Oma’s Pride Raw Mixes (Raw Frozen)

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Rating: ★★★½☆

Oma’s Pride Raw Mixes Dog Food receives the Advisor’s mid-tier rating of 3.5 stars.

The Oma’s Pride Raw Mixes product line includes four frozen dog foods, each intended for intermittent or supplemental feeding only.

This product is also available in Patties.

The following is a list of recipes available at the time of this review.

  • Oma’s Pride Beef and Veggie Mix (2 stars)
  • Oma’s Pride Lamb and Veggie Mix (2 stars)
  • Oma’s Pride Turkey and Veggie Mix (5 stars)
  • Oma’s Pride Chicken and Veggie Mix (5 stars)

Oma’s Pride Beef and Veggie Mix was selected to represent the other products in the line for this review.

Oma's Pride Beef and Veggie Mix

Raw Dog Food

Estimated Dry Matter Nutrient Content

Protein = 36% | Fat = 49% | Carbs = 7%

Ingredients: Beef meat, bone, heart, liver, kidney, broccoli, kale, and butternut squash

Fiber (estimated dry matter content) = 12.1%

Red items when present indicate controversial ingredients

Estimated Nutrient Content
MethodProteinFatCarbs
Guaranteed Analysis12%16%NA
Dry Matter Basis36%49%7%
Calorie Weighted Basis23%73%4%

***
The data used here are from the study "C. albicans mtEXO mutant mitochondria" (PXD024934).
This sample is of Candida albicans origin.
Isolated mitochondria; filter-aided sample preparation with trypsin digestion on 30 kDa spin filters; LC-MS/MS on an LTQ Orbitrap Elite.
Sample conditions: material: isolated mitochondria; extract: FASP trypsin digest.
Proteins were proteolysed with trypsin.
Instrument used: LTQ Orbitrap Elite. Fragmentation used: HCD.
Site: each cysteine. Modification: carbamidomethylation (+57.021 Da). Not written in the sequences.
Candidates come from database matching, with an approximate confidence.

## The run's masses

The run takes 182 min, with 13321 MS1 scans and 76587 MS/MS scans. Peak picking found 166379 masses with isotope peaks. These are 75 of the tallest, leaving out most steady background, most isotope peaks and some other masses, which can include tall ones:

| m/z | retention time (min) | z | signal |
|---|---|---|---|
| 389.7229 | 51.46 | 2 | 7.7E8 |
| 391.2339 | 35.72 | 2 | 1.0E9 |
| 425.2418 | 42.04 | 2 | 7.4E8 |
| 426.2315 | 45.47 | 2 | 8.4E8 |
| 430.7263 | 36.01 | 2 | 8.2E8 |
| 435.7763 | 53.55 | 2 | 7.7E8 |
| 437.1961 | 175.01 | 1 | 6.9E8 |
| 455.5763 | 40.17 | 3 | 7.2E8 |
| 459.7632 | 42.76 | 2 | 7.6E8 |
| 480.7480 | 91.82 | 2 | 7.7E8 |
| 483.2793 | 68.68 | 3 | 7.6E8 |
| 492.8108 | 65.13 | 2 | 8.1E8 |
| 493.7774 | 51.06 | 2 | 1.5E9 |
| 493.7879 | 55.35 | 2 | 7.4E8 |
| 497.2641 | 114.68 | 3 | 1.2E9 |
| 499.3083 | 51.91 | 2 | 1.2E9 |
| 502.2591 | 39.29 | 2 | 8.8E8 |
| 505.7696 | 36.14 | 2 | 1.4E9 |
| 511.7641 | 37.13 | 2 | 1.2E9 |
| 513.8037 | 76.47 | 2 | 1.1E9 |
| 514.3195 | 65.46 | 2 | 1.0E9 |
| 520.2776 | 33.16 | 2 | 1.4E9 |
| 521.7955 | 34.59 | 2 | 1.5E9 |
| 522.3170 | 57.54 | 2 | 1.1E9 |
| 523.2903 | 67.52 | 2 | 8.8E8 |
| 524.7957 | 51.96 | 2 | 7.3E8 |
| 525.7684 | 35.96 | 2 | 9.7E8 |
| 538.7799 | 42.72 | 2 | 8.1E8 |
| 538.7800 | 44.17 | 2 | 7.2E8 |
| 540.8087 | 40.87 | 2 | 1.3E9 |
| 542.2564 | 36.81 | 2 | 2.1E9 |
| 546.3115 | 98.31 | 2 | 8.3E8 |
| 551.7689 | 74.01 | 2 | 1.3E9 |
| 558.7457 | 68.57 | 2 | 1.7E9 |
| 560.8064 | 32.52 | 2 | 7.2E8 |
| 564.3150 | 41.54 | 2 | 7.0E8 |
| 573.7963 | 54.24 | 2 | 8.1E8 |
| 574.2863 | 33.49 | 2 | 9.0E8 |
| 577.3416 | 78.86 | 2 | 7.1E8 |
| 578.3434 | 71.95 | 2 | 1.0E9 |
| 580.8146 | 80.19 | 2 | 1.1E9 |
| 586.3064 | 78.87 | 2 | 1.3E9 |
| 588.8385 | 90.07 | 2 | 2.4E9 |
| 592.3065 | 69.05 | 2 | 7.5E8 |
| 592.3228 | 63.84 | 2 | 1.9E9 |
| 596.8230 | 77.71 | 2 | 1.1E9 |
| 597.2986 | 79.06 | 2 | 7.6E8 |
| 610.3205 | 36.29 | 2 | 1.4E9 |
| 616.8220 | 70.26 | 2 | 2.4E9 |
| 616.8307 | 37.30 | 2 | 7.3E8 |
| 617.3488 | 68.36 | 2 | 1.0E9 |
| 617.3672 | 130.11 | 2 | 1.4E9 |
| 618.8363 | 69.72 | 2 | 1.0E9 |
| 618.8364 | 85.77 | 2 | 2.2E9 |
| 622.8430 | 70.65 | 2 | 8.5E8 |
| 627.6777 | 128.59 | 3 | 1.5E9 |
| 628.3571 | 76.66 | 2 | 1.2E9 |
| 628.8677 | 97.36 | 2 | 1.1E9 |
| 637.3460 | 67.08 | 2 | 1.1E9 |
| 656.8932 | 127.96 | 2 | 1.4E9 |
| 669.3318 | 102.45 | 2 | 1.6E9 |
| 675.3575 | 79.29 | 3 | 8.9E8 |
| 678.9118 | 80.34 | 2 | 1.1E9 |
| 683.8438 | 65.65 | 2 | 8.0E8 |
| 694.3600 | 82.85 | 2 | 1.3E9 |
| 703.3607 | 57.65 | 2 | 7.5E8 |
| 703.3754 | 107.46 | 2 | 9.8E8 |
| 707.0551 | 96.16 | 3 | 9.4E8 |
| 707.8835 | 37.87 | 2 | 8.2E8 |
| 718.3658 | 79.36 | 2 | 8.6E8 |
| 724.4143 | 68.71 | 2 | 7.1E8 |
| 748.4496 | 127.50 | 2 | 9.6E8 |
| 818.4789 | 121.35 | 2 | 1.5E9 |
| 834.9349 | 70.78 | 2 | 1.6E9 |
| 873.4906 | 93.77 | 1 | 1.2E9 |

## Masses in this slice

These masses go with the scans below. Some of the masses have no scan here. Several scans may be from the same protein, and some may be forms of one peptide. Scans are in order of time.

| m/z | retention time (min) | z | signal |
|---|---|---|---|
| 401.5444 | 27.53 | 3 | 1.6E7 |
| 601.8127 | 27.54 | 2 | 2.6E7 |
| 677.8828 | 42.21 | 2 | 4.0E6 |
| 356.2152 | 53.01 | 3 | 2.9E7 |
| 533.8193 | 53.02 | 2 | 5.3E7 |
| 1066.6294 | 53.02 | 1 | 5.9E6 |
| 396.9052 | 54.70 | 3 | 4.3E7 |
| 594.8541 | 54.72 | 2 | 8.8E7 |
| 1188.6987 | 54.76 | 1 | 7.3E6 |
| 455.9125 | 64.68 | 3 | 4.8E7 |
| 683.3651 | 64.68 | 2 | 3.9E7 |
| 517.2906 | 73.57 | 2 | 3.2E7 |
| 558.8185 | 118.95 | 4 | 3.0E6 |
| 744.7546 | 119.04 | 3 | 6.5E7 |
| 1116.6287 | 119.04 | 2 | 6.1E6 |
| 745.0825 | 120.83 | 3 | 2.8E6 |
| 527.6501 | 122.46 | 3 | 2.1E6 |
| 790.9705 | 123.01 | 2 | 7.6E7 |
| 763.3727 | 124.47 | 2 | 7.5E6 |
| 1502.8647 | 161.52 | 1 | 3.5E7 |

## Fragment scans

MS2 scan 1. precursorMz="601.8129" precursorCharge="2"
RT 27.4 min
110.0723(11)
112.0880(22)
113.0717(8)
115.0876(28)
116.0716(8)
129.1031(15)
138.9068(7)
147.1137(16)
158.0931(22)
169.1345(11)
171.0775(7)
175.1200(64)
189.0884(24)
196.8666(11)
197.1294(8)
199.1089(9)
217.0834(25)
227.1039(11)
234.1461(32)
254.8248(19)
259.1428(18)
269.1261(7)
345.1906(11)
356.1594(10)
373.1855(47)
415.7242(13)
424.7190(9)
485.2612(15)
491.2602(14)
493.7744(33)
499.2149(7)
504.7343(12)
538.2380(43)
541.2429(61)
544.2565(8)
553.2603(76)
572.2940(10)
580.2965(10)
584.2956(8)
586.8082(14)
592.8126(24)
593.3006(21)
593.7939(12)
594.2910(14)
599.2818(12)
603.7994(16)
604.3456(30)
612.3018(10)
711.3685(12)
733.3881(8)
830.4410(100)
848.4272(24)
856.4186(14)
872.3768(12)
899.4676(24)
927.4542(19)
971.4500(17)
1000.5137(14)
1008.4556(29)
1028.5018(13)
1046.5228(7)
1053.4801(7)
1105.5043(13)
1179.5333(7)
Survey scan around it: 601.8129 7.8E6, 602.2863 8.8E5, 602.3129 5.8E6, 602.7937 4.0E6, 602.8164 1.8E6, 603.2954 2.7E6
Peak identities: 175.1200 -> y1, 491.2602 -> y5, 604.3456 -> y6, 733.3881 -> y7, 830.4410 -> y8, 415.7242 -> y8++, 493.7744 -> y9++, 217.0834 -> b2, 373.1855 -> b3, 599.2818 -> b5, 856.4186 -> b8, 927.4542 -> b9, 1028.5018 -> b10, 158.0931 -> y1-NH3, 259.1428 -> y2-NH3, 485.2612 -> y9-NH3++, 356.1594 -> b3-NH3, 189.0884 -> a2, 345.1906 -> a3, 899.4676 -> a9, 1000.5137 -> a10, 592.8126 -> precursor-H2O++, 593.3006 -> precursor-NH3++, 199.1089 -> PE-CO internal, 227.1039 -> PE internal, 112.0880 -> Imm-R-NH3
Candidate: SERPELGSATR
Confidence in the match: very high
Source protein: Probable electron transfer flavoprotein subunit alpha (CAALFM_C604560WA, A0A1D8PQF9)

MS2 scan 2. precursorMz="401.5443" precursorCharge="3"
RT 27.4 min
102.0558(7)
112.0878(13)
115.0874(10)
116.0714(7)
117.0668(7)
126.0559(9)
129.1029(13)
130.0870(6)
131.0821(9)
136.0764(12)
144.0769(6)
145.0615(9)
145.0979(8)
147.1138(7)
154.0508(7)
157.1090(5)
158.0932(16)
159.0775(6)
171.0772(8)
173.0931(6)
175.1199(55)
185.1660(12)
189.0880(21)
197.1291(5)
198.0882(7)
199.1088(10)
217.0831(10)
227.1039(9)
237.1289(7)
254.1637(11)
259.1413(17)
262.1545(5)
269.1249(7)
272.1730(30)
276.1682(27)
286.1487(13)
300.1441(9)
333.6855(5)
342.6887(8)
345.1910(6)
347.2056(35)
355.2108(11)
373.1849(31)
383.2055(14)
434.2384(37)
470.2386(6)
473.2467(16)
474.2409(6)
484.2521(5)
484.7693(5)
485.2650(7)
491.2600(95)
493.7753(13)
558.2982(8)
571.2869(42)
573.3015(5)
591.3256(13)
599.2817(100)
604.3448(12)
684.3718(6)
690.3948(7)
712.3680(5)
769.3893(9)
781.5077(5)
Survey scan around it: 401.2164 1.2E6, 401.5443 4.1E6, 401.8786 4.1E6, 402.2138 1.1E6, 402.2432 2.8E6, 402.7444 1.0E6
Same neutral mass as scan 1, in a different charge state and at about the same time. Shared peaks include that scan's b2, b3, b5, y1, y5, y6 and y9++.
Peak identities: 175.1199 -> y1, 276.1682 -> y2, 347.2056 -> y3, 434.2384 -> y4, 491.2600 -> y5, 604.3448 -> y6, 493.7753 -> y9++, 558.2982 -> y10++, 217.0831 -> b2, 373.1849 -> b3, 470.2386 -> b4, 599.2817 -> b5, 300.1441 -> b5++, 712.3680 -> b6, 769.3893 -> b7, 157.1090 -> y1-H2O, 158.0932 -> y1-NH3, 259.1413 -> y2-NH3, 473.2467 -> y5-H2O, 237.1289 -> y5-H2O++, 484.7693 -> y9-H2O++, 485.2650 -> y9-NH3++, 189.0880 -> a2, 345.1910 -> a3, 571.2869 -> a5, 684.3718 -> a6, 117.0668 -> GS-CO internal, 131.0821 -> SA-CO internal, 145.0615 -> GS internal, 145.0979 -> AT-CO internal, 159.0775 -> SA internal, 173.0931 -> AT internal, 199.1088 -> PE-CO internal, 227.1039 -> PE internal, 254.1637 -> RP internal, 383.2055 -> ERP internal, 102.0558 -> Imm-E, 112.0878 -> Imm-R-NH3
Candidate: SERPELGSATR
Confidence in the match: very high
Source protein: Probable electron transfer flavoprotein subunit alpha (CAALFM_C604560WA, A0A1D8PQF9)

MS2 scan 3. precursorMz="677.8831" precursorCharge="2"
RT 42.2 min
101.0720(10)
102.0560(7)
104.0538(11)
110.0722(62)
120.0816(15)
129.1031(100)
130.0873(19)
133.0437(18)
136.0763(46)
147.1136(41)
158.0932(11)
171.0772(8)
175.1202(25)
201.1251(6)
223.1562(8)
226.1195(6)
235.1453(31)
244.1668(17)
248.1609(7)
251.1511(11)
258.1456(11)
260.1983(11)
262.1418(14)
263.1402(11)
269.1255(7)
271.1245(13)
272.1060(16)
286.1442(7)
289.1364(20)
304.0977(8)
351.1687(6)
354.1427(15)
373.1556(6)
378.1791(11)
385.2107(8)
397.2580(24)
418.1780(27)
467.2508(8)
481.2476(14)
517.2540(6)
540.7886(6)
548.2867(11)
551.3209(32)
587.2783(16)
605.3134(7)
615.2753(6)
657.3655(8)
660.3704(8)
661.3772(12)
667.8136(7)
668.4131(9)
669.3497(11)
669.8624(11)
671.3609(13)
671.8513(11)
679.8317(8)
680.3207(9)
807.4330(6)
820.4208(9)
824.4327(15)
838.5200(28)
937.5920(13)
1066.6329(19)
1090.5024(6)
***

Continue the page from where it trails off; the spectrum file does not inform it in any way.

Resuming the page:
The first ingredient in this dog food is beef. Beef is defined as “the clean flesh derived from slaughtered cattle” and includes skeletal muscle or the muscle tissues of the tongue, diaphragm, heart or esophagus.1

Beef is naturally rich in all ten essential amino acids required by a dog to sustain life.

The second ingredient is beef bone, an excellent source of natural calcium.

The third ingredient is beef heart. Although it doesn’t sound very appetizing to us humans, heart tissue is pure muscle — all meat. It’s naturally rich in quality protein, minerals and complex B vitamins, too.

The fourth ingredient is beef liver. This is an organ meat sourced from a named animal and thus considered a beneficial component.

The fifth ingredient is beef kidney, an organ meat low in fat and rich in protein and essential minerals.

The sixth ingredient includes broccoli. Broccoli is a healthy green vegetable and a member of the kale family. It’s notably rich in vitamin C and fiber and numerous other nutrients.

Like other cruciferous vegetables, broccoli is believed to provide anti-cancer benefits.

The seventh ingredient is kale. Kale is a type of cabbage in which the central leaves do not form a head. This dark green vegetable is especially rich in beta-carotene, vitamins C, vitamin K and calcium.

And like broccoli, kale contains sulforaphane, a natural chemical believed to possess potent anti-cancer properties.

The eighth ingredient is squash. Squash is a nutritious addition high in complex carbohydrates, vitamins, minerals and dietary fiber.

We find no added vitamins or minerals on the ingredients list. We would assume these essential nutrients are provided by the food ingredients in the recipe.

Oma’s Pride Raw Mixes Dog Food
The Bottom Line

Judging by its ingredients alone, Oma’s Pride Raw Mixes looks like an above-average raw dog food.

But ingredient quality by itself cannot tell the whole story. We still need to estimate the product’s meat content before determining a final rating.